Otherwise this is a very theoretical approach.
 
  And there is PCx, but I don't have the feeling that Jim is going to release the source code, neither.
 
  Or did I miss something?

And for the x86->68k conversion: I would imagine this as something like a hardware assisted JIT compiler, right?
 


Gunnar von Boehn
(Apollo Team Member)
Posts 4169
09 Nov 2019 23:35


Markus B wrote:

And for the x86->68k conversion: I would imagine this as something like a hardware assisted JIT compiler, right? 

 
 
Let me try to explain my thoughts more clearly.
 
Lets first clarify some namings:
 
What means "Emulation"?
Emulation means being able to execute programs meant for another CPU on your CPU.
For example running a C64 program for the C64-6510 CPU on your 68000 CPU.
 
A program is constructed by many instruction.
The emulation will "replace/emulate" them one by one.
 
There are 2 common type of how to "emulate" another CPU.
A) Interpretive
B) JIT
 
Interpretive Emulation will instruction per instruction first "detect with foreign" instruction the next instruction is,
and then execute some native instructions to "emulate" the behavior.
Cost = Detection + Emulated-Execution
 
Typical Cost for each foreign opcode is roughly
30 instruction clocks for detection
+ 1-10 instructions for execution.

The drawback for Interpreter execution is that again and again the "Detection" cost is paid.
 
 
 
JIT will detect and save new code,
this new code includes only the "Emulation-Instruction"
 
Cost for JIT is roughly 400 cycle for detection and code creation,
but for execution only 1-10 instructions.
 
Lets make a simple example
 
Lets say there is an x86 workloop of 3 instructions which gets executed 100 times.
Lets say the average Emulation cost per instruction is 6
 
Interpretation Cost
100 * (30+6)  == 3600 clocks
 
JIT Cost
400 + 100 *6  == 1000 clocks
 
You can clearly see for LOOP code.
JIT will become MUCH faster.
 
And all major work in programs is done in loops.
 
Now what the bottleneck for JIT performance?
The answer is the Execution Cost per instruction.
 
The Execution Cost per Instruction is influenced by the "capabilities" of the CPU.
 
If the foreign CPU can do stuff that our own CPU can NOT do with own instructions then emulating can not be done with 1by1 instruction but maybe we need 5 instruction or 10 instructions to do the work of the foreign CPU.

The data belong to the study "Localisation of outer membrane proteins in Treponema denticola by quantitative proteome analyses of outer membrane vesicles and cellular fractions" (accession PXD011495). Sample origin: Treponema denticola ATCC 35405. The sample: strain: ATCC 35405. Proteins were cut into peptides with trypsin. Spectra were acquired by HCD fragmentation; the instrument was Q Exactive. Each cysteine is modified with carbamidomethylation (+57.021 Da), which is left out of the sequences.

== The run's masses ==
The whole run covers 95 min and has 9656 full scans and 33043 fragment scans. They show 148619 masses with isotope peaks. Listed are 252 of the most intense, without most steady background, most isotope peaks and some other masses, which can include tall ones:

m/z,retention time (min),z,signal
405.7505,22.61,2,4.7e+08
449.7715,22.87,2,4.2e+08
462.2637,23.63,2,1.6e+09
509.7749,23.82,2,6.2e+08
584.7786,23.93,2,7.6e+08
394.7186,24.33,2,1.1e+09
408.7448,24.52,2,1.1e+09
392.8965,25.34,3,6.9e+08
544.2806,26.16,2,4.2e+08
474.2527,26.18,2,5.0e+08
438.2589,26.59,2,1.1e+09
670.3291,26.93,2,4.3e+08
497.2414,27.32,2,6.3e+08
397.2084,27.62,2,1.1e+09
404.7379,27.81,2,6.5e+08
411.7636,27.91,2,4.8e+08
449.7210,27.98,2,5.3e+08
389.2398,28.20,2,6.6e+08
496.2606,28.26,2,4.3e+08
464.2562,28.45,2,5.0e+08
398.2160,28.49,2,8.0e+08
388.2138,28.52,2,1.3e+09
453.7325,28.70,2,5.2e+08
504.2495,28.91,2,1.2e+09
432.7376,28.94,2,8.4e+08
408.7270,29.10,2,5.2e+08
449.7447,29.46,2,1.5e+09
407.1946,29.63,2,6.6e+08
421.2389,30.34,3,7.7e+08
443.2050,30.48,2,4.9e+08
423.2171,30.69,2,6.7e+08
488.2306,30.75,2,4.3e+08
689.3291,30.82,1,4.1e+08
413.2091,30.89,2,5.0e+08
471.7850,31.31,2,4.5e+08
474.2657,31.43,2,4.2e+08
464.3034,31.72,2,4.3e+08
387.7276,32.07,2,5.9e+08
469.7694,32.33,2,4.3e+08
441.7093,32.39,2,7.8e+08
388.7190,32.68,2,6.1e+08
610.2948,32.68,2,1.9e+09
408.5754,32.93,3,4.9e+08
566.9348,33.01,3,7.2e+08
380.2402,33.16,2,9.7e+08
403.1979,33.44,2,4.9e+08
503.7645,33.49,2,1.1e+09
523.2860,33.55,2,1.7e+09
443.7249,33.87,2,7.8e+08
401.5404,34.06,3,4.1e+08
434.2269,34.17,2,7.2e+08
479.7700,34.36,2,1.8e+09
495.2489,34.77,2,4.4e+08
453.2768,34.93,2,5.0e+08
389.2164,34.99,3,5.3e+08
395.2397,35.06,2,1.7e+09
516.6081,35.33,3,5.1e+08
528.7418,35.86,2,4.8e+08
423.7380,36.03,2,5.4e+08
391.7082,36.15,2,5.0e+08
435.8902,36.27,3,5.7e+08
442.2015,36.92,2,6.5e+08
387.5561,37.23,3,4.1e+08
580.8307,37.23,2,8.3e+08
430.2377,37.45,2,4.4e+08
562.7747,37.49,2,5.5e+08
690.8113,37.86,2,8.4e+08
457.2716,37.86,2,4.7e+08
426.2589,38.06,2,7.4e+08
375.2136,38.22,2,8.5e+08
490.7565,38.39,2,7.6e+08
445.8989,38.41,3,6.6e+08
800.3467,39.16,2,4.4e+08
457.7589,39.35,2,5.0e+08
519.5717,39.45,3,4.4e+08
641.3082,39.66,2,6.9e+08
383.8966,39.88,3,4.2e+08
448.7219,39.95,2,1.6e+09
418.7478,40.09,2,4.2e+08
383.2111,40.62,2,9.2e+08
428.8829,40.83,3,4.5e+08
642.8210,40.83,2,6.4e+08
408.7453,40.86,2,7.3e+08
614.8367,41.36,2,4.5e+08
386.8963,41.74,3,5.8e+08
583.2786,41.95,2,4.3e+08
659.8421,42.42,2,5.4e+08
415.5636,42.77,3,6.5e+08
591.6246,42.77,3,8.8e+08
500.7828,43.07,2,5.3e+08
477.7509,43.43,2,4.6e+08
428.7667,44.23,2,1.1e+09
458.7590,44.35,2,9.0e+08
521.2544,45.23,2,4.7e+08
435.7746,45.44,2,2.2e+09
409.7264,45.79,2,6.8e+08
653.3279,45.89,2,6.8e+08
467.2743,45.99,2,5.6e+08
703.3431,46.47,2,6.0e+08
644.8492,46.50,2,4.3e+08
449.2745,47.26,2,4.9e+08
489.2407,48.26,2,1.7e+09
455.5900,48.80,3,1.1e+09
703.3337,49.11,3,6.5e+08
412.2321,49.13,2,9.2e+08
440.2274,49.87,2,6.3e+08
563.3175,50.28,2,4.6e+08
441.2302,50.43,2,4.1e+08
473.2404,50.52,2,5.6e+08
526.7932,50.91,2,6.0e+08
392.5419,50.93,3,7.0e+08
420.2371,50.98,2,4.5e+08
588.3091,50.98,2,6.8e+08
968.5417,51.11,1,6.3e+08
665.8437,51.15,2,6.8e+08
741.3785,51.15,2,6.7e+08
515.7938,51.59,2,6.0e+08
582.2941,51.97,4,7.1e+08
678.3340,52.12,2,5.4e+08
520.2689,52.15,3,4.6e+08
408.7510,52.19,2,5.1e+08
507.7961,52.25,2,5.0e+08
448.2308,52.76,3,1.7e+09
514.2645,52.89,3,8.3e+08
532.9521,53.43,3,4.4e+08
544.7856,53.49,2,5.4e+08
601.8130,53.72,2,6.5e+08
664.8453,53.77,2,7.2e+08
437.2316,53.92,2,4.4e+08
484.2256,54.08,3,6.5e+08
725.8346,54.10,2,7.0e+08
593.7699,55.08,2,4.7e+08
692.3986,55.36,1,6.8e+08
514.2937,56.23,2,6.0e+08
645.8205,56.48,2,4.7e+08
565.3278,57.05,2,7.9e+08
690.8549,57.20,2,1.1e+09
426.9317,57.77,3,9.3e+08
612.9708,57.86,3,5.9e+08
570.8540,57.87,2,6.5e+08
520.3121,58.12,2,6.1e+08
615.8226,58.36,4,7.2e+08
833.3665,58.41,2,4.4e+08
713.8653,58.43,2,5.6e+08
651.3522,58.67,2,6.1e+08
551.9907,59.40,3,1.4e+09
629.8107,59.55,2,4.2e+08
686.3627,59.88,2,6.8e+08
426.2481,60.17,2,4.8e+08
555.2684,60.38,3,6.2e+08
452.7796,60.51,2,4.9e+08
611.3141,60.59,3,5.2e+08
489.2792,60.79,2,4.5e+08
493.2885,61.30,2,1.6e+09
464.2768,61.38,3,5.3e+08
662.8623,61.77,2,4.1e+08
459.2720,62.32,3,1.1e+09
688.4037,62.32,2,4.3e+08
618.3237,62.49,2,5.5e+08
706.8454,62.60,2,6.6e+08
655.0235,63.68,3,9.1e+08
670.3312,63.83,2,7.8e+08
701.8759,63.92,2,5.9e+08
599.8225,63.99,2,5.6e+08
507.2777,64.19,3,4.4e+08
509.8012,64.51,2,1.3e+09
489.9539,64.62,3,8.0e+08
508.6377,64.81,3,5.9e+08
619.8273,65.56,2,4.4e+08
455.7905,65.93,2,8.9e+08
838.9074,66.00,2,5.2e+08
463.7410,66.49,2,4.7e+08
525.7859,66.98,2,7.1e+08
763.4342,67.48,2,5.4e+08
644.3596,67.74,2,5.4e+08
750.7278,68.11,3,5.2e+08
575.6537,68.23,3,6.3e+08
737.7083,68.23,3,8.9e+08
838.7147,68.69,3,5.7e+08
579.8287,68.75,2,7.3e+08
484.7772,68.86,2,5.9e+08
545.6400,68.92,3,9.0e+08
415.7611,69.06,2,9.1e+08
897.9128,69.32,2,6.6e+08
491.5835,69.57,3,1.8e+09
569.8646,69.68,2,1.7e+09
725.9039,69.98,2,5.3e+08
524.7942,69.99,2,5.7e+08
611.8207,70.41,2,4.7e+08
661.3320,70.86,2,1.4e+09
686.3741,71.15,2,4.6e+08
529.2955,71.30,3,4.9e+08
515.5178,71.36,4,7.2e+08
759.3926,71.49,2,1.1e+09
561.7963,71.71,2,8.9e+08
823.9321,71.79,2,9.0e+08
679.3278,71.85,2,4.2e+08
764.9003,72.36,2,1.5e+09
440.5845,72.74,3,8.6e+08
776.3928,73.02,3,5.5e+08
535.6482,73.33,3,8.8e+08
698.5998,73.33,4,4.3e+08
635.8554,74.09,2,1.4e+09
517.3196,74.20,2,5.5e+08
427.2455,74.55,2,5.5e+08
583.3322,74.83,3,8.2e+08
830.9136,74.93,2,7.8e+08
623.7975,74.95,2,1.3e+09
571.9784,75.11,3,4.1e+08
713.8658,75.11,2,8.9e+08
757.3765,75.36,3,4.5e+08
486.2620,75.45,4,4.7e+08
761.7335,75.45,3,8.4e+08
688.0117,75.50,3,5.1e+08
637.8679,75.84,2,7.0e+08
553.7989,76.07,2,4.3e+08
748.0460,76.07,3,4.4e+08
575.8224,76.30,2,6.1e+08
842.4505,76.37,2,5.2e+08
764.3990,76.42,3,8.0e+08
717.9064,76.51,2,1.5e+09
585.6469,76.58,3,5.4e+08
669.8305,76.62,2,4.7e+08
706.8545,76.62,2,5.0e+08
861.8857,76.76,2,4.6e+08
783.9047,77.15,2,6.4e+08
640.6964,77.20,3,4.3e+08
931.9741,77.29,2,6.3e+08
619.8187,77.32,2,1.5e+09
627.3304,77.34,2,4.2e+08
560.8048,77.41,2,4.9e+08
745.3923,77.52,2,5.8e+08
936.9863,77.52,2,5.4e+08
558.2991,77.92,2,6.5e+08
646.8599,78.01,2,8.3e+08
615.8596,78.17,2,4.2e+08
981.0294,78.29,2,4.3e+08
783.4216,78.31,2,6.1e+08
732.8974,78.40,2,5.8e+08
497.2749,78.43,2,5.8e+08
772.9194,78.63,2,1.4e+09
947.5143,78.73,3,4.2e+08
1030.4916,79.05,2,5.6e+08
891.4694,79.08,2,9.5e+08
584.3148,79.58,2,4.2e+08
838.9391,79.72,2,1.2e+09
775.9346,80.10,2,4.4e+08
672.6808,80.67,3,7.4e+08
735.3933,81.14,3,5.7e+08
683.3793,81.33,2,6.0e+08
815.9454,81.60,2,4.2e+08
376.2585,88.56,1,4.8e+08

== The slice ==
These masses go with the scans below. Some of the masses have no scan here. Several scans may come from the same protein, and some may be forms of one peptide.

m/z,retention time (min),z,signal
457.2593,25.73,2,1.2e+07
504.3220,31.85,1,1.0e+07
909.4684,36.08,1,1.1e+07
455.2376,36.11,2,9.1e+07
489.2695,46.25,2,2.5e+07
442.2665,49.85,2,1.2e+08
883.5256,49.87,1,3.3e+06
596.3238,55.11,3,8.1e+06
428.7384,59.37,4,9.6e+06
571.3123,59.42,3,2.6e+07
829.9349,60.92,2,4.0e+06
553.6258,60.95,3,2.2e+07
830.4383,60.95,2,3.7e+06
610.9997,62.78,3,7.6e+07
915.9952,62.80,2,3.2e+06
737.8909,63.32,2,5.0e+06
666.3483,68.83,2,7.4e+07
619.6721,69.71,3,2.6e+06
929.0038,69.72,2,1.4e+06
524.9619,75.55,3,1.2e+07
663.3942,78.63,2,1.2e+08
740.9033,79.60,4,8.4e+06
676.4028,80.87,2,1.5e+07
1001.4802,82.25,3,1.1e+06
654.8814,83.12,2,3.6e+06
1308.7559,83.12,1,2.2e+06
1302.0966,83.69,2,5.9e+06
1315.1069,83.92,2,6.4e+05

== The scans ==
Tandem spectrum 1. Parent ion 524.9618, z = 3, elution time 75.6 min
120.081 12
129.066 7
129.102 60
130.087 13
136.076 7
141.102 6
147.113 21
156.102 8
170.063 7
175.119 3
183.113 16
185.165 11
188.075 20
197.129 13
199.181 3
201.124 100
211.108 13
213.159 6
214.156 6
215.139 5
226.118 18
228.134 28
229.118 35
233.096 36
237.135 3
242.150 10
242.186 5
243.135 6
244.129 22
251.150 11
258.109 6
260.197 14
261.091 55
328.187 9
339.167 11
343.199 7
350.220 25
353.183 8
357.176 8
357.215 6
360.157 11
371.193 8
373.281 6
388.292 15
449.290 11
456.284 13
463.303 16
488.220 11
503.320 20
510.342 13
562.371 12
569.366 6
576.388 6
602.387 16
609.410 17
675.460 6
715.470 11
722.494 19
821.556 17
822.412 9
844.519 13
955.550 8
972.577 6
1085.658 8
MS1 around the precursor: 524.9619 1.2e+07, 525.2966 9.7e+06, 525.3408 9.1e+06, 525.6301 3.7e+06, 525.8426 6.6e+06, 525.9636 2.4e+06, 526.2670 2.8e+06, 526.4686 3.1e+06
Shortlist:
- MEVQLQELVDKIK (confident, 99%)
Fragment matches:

This is pretty obvious and logical.
 
 
Lets sum this up.
1) A JIT emulator will give better speed than Interpreters.
2) if our own CPU can natively do all "tricks" the foreign to be emulated CPU can do - then its easier and cheaper to emulate it.
 
From a CPU HW point of view this means.
If the x86 can do some "tricks" which the 68k can native not.
We can make emulation easier by adding those tricks to the feature list of the core.
 
All clear now?

Lets get back to our example:

Interpretation Cost
100 * (30+6)  == 3600 clocks
 
JIT Cost
400 + 100 *6  == 1000 clocks

Lets say we add more "tricks" and improve our cost ratio lets say from 6 to 2

This means our new cost will be
JIT Cost
400 + 100 *2  == 600 clocks



Vojin Vidanovic

Posts 1421
09 Nov 2019 23:40


Gunnar von Boehn wrote:

  From a CPU HW point of view this means.
  If the x86 can do some "tricks" which the 68k can native not.
  We can make emulation easier by adding those tricks to the feature list of the core.
   
  All clear now?
 

 
  How much space in V4 core is left for such excess :)
e.g. some sort of Transmeta-like microcode assisted JIT?

That would be real nice 2025 goal (v6+ Vamps).

Its a blasphemy, but people forget A1000 started with SideCar "to expand software library to IBM MS DOS" :)

Hmmm ... Could we get ReactOS as high end target? A bit of love from Russia :) EXTERNAL LINK 
    RAM: at least 64 MB, recommended 256 MB, and even 2048 MB if you want to test large software suites or bundles.
    Processor: x86 or x64 architecture, Pentium/PentiumMMX or later and compatibles; for more information see ReactOS ports.
    HDD: IDE/SATA with minimum 450 MB of free space on the primary partition (please note that some SATA controllers may not work with ReactOS):